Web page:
Shrek the Third 2007

Critics score:
40 / 100

Reviews provided by RottenTomatoes

Peter Debruge, Miami Herald: Shrek may have been first, but revisionist fairy tales have become more common than the real thing, and this sequel should have done more to differentiate itself. Read more

Moira MacDonald, Seattle Times: Those of us charmed by the original Shrek and its ability to mix fairy-tale sweetness with some hilariously grown-up cleverness will leave disappointed. Much of this feels like a retread, a cash cow without enough ideas to justify its existence. Read more

Michael Phillips, Chicago Tribune: I doubt even rabid fans of the first two will consider Shrek the Third a worthy addition to the franchise. Read more

David Edelstein, New York Magazine/Vulture: Computer-generated animated movies with wall-to-wall jokes can be excruciating, but these jokes are the funniest money can buy. Read more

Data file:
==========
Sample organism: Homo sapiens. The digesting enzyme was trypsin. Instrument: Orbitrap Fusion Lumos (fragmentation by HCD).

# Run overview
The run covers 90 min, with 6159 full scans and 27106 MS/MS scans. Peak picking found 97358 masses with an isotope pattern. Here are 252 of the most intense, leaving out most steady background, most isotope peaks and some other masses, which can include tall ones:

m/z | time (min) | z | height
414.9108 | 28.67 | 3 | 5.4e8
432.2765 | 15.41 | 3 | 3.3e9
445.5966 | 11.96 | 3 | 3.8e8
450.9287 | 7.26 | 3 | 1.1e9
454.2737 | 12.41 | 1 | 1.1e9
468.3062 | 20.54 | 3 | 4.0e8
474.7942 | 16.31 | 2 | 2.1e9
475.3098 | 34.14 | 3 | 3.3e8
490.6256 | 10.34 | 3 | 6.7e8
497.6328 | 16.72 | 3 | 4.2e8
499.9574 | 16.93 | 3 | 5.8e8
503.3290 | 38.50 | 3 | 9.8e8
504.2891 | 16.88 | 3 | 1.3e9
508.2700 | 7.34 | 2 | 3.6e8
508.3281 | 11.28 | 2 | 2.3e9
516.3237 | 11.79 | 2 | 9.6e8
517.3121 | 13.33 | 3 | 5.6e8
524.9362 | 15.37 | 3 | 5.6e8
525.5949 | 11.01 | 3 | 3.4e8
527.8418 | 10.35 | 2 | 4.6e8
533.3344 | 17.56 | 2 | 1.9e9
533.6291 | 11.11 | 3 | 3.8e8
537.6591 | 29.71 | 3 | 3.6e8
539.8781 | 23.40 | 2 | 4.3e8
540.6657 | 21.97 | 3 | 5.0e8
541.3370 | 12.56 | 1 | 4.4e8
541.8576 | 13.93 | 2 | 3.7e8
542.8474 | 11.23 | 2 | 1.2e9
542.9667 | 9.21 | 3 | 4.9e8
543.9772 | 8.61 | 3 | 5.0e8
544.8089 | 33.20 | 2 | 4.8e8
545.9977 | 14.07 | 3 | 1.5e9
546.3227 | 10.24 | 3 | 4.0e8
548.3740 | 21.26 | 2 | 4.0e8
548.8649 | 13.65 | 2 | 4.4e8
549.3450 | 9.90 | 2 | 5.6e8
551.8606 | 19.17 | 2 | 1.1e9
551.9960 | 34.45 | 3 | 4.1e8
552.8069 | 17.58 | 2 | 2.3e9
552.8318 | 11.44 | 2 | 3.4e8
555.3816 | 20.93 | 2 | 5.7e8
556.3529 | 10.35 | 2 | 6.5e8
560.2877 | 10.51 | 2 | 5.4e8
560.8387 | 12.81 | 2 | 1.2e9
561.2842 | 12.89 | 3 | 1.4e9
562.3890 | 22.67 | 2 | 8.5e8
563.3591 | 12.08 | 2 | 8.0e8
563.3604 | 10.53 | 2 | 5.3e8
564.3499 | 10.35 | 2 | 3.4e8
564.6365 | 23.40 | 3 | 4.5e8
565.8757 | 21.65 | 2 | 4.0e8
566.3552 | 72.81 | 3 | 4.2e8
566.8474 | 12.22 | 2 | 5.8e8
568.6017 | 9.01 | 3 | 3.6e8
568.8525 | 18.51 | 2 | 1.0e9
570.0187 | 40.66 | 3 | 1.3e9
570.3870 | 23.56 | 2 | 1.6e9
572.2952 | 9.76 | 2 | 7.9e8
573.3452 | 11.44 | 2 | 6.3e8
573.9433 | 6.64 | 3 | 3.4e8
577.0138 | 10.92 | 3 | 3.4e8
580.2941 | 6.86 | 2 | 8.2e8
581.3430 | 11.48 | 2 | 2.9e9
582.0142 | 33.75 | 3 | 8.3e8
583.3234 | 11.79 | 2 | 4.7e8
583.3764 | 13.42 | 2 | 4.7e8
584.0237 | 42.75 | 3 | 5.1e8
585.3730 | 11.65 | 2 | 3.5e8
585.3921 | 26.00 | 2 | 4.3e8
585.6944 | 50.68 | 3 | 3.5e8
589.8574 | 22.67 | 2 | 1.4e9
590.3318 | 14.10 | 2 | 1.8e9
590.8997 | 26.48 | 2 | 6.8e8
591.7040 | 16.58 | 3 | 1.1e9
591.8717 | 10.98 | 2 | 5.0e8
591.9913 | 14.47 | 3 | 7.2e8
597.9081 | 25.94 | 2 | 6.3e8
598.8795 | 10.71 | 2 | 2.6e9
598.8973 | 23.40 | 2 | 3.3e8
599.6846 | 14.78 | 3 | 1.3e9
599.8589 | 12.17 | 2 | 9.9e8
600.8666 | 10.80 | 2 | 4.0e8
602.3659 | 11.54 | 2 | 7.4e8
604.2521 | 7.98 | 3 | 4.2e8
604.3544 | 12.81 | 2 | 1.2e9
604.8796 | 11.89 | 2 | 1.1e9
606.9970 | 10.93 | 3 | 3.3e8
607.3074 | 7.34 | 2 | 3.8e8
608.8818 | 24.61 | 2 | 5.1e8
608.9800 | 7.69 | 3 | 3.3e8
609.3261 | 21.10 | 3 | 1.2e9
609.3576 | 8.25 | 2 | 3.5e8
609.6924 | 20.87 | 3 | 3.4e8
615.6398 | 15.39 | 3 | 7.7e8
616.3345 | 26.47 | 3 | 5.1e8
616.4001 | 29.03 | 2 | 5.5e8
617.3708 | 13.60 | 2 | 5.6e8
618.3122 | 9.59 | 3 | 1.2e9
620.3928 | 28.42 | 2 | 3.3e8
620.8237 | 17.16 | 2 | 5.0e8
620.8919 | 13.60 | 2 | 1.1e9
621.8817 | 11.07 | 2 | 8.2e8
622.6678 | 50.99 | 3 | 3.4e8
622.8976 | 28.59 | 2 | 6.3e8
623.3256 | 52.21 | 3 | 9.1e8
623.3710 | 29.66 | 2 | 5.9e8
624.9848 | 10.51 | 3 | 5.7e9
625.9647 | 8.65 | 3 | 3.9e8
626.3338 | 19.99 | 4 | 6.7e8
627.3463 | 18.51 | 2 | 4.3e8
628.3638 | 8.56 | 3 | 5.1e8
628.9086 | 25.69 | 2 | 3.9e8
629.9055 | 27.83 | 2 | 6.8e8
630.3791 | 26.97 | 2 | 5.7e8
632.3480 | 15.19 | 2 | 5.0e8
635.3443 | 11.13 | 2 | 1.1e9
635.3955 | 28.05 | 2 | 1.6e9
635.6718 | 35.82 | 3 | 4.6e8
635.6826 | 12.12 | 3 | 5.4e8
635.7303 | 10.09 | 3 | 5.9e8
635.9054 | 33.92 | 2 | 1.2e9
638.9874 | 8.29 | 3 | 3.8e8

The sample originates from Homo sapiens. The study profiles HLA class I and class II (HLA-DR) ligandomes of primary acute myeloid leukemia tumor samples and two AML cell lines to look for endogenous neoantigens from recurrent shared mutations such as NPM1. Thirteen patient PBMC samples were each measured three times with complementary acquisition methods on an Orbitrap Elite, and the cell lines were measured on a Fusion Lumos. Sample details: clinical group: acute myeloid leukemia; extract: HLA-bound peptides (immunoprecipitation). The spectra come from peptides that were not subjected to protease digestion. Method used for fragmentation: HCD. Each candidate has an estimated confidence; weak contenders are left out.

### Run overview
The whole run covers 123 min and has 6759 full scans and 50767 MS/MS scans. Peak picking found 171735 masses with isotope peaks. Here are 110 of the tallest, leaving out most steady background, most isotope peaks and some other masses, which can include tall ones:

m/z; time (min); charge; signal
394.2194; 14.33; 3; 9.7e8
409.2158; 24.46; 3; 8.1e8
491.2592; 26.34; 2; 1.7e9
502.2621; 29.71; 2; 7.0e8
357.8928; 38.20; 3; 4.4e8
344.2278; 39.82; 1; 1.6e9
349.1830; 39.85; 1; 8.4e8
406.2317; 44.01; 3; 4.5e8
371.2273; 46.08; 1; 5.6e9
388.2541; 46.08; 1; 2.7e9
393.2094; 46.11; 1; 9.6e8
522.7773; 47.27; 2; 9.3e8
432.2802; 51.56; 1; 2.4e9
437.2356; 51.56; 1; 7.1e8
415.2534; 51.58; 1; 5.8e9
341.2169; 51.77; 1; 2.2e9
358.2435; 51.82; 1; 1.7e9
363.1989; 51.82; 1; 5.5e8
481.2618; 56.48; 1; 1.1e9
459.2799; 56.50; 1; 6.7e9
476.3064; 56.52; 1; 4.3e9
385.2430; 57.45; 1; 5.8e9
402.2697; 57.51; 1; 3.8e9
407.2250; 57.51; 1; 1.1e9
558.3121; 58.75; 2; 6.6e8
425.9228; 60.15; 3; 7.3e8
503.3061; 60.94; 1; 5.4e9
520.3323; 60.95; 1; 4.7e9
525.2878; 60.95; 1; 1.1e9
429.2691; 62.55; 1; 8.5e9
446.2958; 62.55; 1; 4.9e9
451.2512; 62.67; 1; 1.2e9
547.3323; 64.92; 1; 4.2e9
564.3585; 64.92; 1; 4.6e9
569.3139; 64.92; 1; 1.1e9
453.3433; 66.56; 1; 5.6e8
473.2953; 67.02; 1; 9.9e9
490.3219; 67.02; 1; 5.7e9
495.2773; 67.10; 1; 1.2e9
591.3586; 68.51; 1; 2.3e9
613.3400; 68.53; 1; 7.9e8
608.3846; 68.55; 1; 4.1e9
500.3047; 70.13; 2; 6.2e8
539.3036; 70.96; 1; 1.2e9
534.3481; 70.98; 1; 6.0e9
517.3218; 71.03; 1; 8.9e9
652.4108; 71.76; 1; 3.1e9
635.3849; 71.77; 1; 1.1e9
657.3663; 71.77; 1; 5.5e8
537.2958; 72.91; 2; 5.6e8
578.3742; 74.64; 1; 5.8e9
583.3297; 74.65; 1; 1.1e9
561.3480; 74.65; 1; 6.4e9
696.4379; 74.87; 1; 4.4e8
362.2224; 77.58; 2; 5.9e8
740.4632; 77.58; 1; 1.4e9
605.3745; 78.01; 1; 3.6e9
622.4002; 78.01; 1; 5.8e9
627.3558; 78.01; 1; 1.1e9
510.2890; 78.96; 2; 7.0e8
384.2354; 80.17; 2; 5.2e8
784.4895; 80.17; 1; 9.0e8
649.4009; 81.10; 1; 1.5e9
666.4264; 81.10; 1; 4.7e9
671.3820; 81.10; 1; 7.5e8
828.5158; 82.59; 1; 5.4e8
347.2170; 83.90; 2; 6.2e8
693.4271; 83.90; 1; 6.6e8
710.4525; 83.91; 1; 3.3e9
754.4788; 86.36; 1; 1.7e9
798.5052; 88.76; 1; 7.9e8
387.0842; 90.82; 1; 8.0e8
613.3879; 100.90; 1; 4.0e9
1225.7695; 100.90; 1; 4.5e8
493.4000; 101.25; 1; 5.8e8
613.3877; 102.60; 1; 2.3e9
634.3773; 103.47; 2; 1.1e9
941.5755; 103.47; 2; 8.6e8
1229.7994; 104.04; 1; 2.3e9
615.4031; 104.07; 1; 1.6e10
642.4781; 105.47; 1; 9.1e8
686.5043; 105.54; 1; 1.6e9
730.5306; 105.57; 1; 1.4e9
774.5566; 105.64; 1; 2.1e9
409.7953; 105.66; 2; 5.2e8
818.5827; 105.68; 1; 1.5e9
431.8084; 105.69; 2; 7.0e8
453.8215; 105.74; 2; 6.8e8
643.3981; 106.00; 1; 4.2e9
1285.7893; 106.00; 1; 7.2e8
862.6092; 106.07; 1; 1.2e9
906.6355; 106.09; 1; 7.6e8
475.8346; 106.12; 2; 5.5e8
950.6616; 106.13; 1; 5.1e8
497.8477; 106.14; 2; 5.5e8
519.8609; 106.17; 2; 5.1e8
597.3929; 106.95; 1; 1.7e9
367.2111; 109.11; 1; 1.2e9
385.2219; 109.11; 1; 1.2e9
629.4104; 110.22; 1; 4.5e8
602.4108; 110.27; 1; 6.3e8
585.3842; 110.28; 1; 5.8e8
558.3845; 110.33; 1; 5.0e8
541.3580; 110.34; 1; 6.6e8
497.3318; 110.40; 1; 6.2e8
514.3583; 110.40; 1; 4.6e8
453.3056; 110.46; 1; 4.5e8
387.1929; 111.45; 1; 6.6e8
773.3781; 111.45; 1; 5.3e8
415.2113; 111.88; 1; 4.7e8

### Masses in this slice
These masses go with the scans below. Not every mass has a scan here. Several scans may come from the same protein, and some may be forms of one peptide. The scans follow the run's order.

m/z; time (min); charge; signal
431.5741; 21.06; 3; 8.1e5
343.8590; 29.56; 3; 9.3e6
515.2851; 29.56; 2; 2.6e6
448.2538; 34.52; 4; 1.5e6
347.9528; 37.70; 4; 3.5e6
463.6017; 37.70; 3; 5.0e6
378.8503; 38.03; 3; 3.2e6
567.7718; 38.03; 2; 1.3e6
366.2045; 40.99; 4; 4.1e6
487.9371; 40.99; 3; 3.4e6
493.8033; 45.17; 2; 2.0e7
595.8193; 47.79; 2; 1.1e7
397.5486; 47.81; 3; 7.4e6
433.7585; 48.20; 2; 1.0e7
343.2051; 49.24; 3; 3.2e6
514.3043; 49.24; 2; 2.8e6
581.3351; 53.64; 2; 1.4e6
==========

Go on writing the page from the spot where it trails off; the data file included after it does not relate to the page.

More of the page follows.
J. R. Jones, Chicago Reader: The charm has evaporated. Cinephiles will enjoy some of the in-jokes (watching an awful play, one character cracks, "This is worse than Love Letters"). But then, if you're a cinephile, why would you bother with this? Read more

Joe Morgenstern, Wall Street Journal: A parallel world of wonders, zestfully conceived and radiantly rendered, in which the great-hearted ogre tries his likeable best to avoid the parallel threats of kingship and parenthood. Read more

Eleanor Ringel Gillespie, Atlanta Journal-Constitution: Geez, it's not very good. Talky, overpopulated, even the ha-ha so-called adult jokes have grown stale and predictable. Read more

Tasha Robinson, AV Club: Sequels usually follow the rubric 'same thing as last time, but more.' Shrek The Third instead goes for less: fewer jokes, less energy, and toned-down characters reiterating old banter, as if from a half-finished outline of a script. Read more

Bill Muller, Arizona Republic: At least this sequel finally establishes how many licks it takes to finish off a popular fairy tale spoof. Three. Read more